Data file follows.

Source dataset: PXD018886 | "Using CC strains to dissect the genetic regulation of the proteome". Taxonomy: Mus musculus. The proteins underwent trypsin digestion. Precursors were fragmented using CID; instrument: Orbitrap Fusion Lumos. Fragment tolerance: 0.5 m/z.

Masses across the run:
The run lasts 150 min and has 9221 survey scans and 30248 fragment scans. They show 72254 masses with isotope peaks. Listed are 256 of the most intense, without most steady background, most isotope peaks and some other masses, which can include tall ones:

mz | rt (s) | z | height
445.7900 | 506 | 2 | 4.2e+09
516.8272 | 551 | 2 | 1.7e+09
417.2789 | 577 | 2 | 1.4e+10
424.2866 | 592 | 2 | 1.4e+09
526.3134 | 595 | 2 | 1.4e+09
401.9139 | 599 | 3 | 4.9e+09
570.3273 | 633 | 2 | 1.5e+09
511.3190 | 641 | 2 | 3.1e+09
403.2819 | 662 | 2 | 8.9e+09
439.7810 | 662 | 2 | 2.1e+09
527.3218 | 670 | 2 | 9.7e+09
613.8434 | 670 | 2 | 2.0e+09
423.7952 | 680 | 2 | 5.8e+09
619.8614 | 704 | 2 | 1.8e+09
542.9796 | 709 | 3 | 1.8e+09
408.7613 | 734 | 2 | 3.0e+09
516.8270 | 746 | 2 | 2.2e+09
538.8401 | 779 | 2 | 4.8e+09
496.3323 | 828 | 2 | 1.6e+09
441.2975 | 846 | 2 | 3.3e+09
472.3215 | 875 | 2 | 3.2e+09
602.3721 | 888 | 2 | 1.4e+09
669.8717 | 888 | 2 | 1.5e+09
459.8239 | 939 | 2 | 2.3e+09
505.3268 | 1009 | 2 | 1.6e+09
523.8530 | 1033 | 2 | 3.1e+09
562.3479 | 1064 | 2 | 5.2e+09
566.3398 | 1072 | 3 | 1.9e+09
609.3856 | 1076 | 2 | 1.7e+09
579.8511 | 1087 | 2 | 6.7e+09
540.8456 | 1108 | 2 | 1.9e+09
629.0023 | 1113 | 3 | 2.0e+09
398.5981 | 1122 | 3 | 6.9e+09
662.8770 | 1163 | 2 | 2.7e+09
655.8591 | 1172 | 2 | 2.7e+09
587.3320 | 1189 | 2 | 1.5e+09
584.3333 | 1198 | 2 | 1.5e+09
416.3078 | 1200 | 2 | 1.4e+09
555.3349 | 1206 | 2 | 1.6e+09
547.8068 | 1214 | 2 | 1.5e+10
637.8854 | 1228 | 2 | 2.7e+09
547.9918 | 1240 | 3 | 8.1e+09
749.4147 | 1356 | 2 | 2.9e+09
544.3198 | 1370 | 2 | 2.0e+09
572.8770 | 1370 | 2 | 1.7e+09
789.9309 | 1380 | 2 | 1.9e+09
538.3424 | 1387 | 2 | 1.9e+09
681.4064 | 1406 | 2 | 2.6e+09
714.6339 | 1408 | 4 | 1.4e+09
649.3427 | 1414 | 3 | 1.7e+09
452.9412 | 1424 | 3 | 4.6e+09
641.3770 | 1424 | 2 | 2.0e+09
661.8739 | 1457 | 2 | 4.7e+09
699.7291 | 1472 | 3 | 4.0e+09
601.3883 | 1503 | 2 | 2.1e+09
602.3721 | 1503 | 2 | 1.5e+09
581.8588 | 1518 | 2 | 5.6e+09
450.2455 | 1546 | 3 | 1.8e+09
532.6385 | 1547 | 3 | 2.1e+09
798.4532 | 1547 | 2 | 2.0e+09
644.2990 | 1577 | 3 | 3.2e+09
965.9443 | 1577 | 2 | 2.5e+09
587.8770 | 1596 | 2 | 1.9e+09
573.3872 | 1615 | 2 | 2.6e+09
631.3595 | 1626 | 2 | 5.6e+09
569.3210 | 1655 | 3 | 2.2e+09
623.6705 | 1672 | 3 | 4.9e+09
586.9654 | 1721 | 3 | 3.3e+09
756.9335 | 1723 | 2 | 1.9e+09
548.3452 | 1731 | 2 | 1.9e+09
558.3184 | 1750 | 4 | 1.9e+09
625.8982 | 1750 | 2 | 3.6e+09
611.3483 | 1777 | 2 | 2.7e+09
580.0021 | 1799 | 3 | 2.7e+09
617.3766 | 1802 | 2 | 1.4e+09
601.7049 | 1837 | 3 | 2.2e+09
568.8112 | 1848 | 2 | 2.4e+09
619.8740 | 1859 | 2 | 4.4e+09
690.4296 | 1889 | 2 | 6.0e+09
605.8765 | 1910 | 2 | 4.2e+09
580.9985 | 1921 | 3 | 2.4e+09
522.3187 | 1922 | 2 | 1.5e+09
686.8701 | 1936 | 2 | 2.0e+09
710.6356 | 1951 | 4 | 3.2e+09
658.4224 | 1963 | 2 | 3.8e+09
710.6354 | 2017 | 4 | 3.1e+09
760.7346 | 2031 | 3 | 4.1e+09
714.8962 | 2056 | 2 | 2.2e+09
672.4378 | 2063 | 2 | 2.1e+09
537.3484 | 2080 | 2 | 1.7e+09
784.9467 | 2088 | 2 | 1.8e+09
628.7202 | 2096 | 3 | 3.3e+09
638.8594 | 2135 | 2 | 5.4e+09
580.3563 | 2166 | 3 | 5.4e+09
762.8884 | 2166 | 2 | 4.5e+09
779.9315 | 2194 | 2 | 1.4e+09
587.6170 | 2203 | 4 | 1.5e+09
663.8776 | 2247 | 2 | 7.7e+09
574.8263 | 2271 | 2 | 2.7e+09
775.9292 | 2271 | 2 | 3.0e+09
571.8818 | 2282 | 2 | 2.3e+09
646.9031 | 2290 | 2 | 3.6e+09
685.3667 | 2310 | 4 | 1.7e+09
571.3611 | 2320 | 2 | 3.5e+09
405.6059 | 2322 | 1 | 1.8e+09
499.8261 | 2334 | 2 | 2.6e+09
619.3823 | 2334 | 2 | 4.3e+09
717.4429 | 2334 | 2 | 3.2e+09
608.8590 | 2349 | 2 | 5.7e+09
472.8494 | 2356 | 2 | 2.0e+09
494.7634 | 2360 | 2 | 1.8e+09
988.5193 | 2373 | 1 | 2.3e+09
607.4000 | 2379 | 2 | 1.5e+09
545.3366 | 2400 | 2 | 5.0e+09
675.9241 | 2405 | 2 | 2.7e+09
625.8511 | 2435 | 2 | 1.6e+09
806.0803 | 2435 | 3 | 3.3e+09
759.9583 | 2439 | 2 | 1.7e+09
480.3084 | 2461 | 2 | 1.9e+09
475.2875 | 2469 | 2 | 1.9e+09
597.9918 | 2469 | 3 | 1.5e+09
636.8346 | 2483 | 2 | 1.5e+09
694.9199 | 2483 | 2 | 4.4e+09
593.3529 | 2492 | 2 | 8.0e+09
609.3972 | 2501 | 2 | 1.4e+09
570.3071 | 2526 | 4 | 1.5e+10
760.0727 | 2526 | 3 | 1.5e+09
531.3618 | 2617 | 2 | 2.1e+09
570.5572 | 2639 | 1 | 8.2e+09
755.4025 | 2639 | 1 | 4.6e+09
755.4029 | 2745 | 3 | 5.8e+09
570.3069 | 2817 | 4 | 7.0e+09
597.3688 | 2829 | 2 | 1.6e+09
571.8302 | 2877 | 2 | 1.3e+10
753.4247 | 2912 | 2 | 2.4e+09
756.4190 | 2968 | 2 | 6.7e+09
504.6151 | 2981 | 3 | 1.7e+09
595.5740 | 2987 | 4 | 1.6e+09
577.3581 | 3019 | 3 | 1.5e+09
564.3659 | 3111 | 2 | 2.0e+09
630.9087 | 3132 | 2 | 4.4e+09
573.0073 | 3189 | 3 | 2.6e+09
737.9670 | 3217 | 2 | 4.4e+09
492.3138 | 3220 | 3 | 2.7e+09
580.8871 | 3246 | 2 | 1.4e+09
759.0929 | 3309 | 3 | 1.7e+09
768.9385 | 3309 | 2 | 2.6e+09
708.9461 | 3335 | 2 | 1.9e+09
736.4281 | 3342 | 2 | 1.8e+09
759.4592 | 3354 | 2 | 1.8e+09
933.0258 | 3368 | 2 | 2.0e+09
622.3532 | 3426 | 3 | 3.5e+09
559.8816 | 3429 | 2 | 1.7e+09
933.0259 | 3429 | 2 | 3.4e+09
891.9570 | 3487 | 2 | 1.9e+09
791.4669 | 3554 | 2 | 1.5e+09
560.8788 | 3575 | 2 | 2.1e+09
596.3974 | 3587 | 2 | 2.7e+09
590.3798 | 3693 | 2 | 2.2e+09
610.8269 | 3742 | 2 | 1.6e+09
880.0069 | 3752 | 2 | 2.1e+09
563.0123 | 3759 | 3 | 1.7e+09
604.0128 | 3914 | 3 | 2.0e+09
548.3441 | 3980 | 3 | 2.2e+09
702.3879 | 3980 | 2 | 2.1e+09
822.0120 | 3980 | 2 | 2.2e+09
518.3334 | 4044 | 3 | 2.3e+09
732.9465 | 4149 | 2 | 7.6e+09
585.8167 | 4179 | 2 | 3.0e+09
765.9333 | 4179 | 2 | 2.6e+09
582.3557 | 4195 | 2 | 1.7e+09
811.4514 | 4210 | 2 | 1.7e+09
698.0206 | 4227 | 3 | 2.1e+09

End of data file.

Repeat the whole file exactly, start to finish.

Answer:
Source dataset: PXD018886 | "Using CC strains to dissect the genetic regulation of the proteome". Taxonomy: Mus musculus. The proteins underwent trypsin digestion. Precursors were fragmented using CID; instrument: Orbitrap Fusion Lumos. Fragment tolerance: 0.5 m/z.

Masses across the run:
The run lasts 150 min and has 9221 survey scans and 30248 fragment scans. They show 72254 masses with isotope peaks. Listed are 256 of the most intense, without most steady background, most isotope peaks and some other masses, which can include tall ones:

mz | rt (s) | z | height
445.7900 | 506 | 2 | 4.2e+09
516.8272 | 551 | 2 | 1.7e+09
417.2789 | 577 | 2 | 1.4e+10
424.2866 | 592 | 2 | 1.4e+09
526.3134 | 595 | 2 | 1.4e+09
401.9139 | 599 | 3 | 4.9e+09
570.3273 | 633 | 2 | 1.5e+09
511.3190 | 641 | 2 | 3.1e+09
403.2819 | 662 | 2 | 8.9e+09
439.7810 | 662 | 2 | 2.1e+09
527.3218 | 670 | 2 | 9.7e+09
613.8434 | 670 | 2 | 2.0e+09
423.7952 | 680 | 2 | 5.8e+09
619.8614 | 704 | 2 | 1.8e+09
542.9796 | 709 | 3 | 1.8e+09
408.7613 | 734 | 2 | 3.0e+09
516.8270 | 746 | 2 | 2.2e+09
538.8401 | 779 | 2 | 4.8e+09
496.3323 | 828 | 2 | 1.6e+09
441.2975 | 846 | 2 | 3.3e+09
472.3215 | 875 | 2 | 3.2e+09
602.3721 | 888 | 2 | 1.4e+09
669.8717 | 888 | 2 | 1.5e+09
459.8239 | 939 | 2 | 2.3e+09
505.3268 | 1009 | 2 | 1.6e+09
523.8530 | 1033 | 2 | 3.1e+09
562.3479 | 1064 | 2 | 5.2e+09
566.3398 | 1072 | 3 | 1.9e+09
609.3856 | 1076 | 2 | 1.7e+09
579.8511 | 1087 | 2 | 6.7e+09
540.8456 | 1108 | 2 | 1.9e+09
629.0023 | 1113 | 3 | 2.0e+09
398.5981 | 1122 | 3 | 6.9e+09
662.8770 | 1163 | 2 | 2.7e+09
655.8591 | 1172 | 2 | 2.7e+09
587.3320 | 1189 | 2 | 1.5e+09
584.3333 | 1198 | 2 | 1.5e+09
416.3078 | 1200 | 2 | 1.4e+09
555.3349 | 1206 | 2 | 1.6e+09
547.8068 | 1214 | 2 | 1.5e+10
637.8854 | 1228 | 2 | 2.7e+09
547.9918 | 1240 | 3 | 8.1e+09
749.4147 | 1356 | 2 | 2.9e+09
544.3198 | 1370 | 2 | 2.0e+09
572.8770 | 1370 | 2 | 1.7e+09
789.9309 | 1380 | 2 | 1.9e+09
538.3424 | 1387 | 2 | 1.9e+09
681.4064 | 1406 | 2 | 2.6e+09
714.6339 | 1408 | 4 | 1.4e+09
649.3427 | 1414 | 3 | 1.7e+09
452.9412 | 1424 | 3 | 4.6e+09
641.3770 | 1424 | 2 | 2.0e+09
661.8739 | 1457 | 2 | 4.7e+09
699.7291 | 1472 | 3 | 4.0e+09
601.3883 | 1503 | 2 | 2.1e+09
602.3721 | 1503 | 2 | 1.5e+09
581.8588 | 1518 | 2 | 5.6e+09
450.2455 | 1546 | 3 | 1.8e+09
532.6385 | 1547 | 3 | 2.1e+09
798.4532 | 1547 | 2 | 2.0e+09
644.2990 | 1577 | 3 | 3.2e+09
965.9443 | 1577 | 2 | 2.5e+09
587.8770 | 1596 | 2 | 1.9e+09
573.3872 | 1615 | 2 | 2.6e+09
631.3595 | 1626 | 2 | 5.6e+09
569.3210 | 1655 | 3 | 2.2e+09
623.6705 | 1672 | 3 | 4.9e+09
586.9654 | 1721 | 3 | 3.3e+09
756.9335 | 1723 | 2 | 1.9e+09
548.3452 | 1731 | 2 | 1.9e+09
558.3184 | 1750 | 4 | 1.9e+09
625.8982 | 1750 | 2 | 3.6e+09
611.3483 | 1777 | 2 | 2.7e+09
580.0021 | 1799 | 3 | 2.7e+09
617.3766 | 1802 | 2 | 1.4e+09
601.7049 | 1837 | 3 | 2.2e+09
568.8112 | 1848 | 2 | 2.4e+09
619.8740 | 1859 | 2 | 4.4e+09
690.4296 | 1889 | 2 | 6.0e+09
605.8765 | 1910 | 2 | 4.2e+09
580.9985 | 1921 | 3 | 2.4e+09
522.3187 | 1922 | 2 | 1.5e+09
686.8701 | 1936 | 2 | 2.0e+09
710.6356 | 1951 | 4 | 3.2e+09
658.4224 | 1963 | 2 | 3.8e+09
710.6354 | 2017 | 4 | 3.1e+09
760.7346 | 2031 | 3 | 4.1e+09
714.8962 | 2056 | 2 | 2.2e+09
672.4378 | 2063 | 2 | 2.1e+09
537.3484 | 2080 | 2 | 1.7e+09
784.9467 | 2088 | 2 | 1.8e+09
628.7202 | 2096 | 3 | 3.3e+09
638.8594 | 2135 | 2 | 5.4e+09
580.3563 | 2166 | 3 | 5.4e+09
762.8884 | 2166 | 2 | 4.5e+09
779.9315 | 2194 | 2 | 1.4e+09
587.6170 | 2203 | 4 | 1.5e+09
663.8776 | 2247 | 2 | 7.7e+09
574.8263 | 2271 | 2 | 2.7e+09
775.9292 | 2271 | 2 | 3.0e+09
571.8818 | 2282 | 2 | 2.3e+09
646.9031 | 2290 | 2 | 3.6e+09
685.3667 | 2310 | 4 | 1.7e+09
571.3611 | 2320 | 2 | 3.5e+09
405.6059 | 2322 | 1 | 1.8e+09
499.8261 | 2334 | 2 | 2.6e+09
619.3823 | 2334 | 2 | 4.3e+09
717.4429 | 2334 | 2 | 3.2e+09
608.8590 | 2349 | 2 | 5.7e+09
472.8494 | 2356 | 2 | 2.0e+09
494.7634 | 2360 | 2 | 1.8e+09
988.5193 | 2373 | 1 | 2.3e+09
607.4000 | 2379 | 2 | 1.5e+09
545.3366 | 2400 | 2 | 5.0e+09
675.9241 | 2405 | 2 | 2.7e+09
625.8511 | 2435 | 2 | 1.6e+09
806.0803 | 2435 | 3 | 3.3e+09
759.9583 | 2439 | 2 | 1.7e+09
480.3084 | 2461 | 2 | 1.9e+09
475.2875 | 2469 | 2 | 1.9e+09
597.9918 | 2469 | 3 | 1.5e+09
636.8346 | 2483 | 2 | 1.5e+09
694.9199 | 2483 | 2 | 4.4e+09
593.3529 | 2492 | 2 | 8.0e+09
609.3972 | 2501 | 2 | 1.4e+09
570.3071 | 2526 | 4 | 1.5e+10
760.0727 | 2526 | 3 | 1.5e+09
531.3618 | 2617 | 2 | 2.1e+09
570.5572 | 2639 | 1 | 8.2e+09
755.4025 | 2639 | 1 | 4.6e+09
755.4029 | 2745 | 3 | 5.8e+09
570.3069 | 2817 | 4 | 7.0e+09
597.3688 | 2829 | 2 | 1.6e+09
571.8302 | 2877 | 2 | 1.3e+10
753.4247 | 2912 | 2 | 2.4e+09
756.4190 | 2968 | 2 | 6.7e+09
504.6151 | 2981 | 3 | 1.7e+09
595.5740 | 2987 | 4 | 1.6e+09
577.3581 | 3019 | 3 | 1.5e+09
564.3659 | 3111 | 2 | 2.0e+09
630.9087 | 3132 | 2 | 4.4e+09
573.0073 | 3189 | 3 | 2.6e+09
737.9670 | 3217 | 2 | 4.4e+09
492.3138 | 3220 | 3 | 2.7e+09
580.8871 | 3246 | 2 | 1.4e+09
759.0929 | 3309 | 3 | 1.7e+09
768.9385 | 3309 | 2 | 2.6e+09
708.9461 | 3335 | 2 | 1.9e+09
736.4281 | 3342 | 2 | 1.8e+09
759.4592 | 3354 | 2 | 1.8e+09
933.0258 | 3368 | 2 | 2.0e+09
622.3532 | 3426 | 3 | 3.5e+09
559.8816 | 3429 | 2 | 1.7e+09
933.0259 | 3429 | 2 | 3.4e+09
891.9570 | 3487 | 2 | 1.9e+09
791.4669 | 3554 | 2 | 1.5e+09
560.8788 | 3575 | 2 | 2.1e+09
596.3974 | 3587 | 2 | 2.7e+09
590.3798 | 3693 | 2 | 2.2e+09
610.8269 | 3742 | 2 | 1.6e+09
880.0069 | 3752 | 2 | 2.1e+09
563.0123 | 3759 | 3 | 1.7e+09
604.0128 | 3914 | 3 | 2.0e+09
548.3441 | 3980 | 3 | 2.2e+09
702.3879 | 3980 | 2 | 2.1e+09
822.0120 | 3980 | 2 | 2.2e+09
518.3334 | 4044 | 3 | 2.3e+09
732.9465 | 4149 | 2 | 7.6e+09
585.8167 | 4179 | 2 | 3.0e+09
765.9333 | 4179 | 2 | 2.6e+09
582.3557 | 4195 | 2 | 1.7e+09
811.4514 | 4210 | 2 | 1.7e+09
698.0206 | 4227 | 3 | 2.1e+09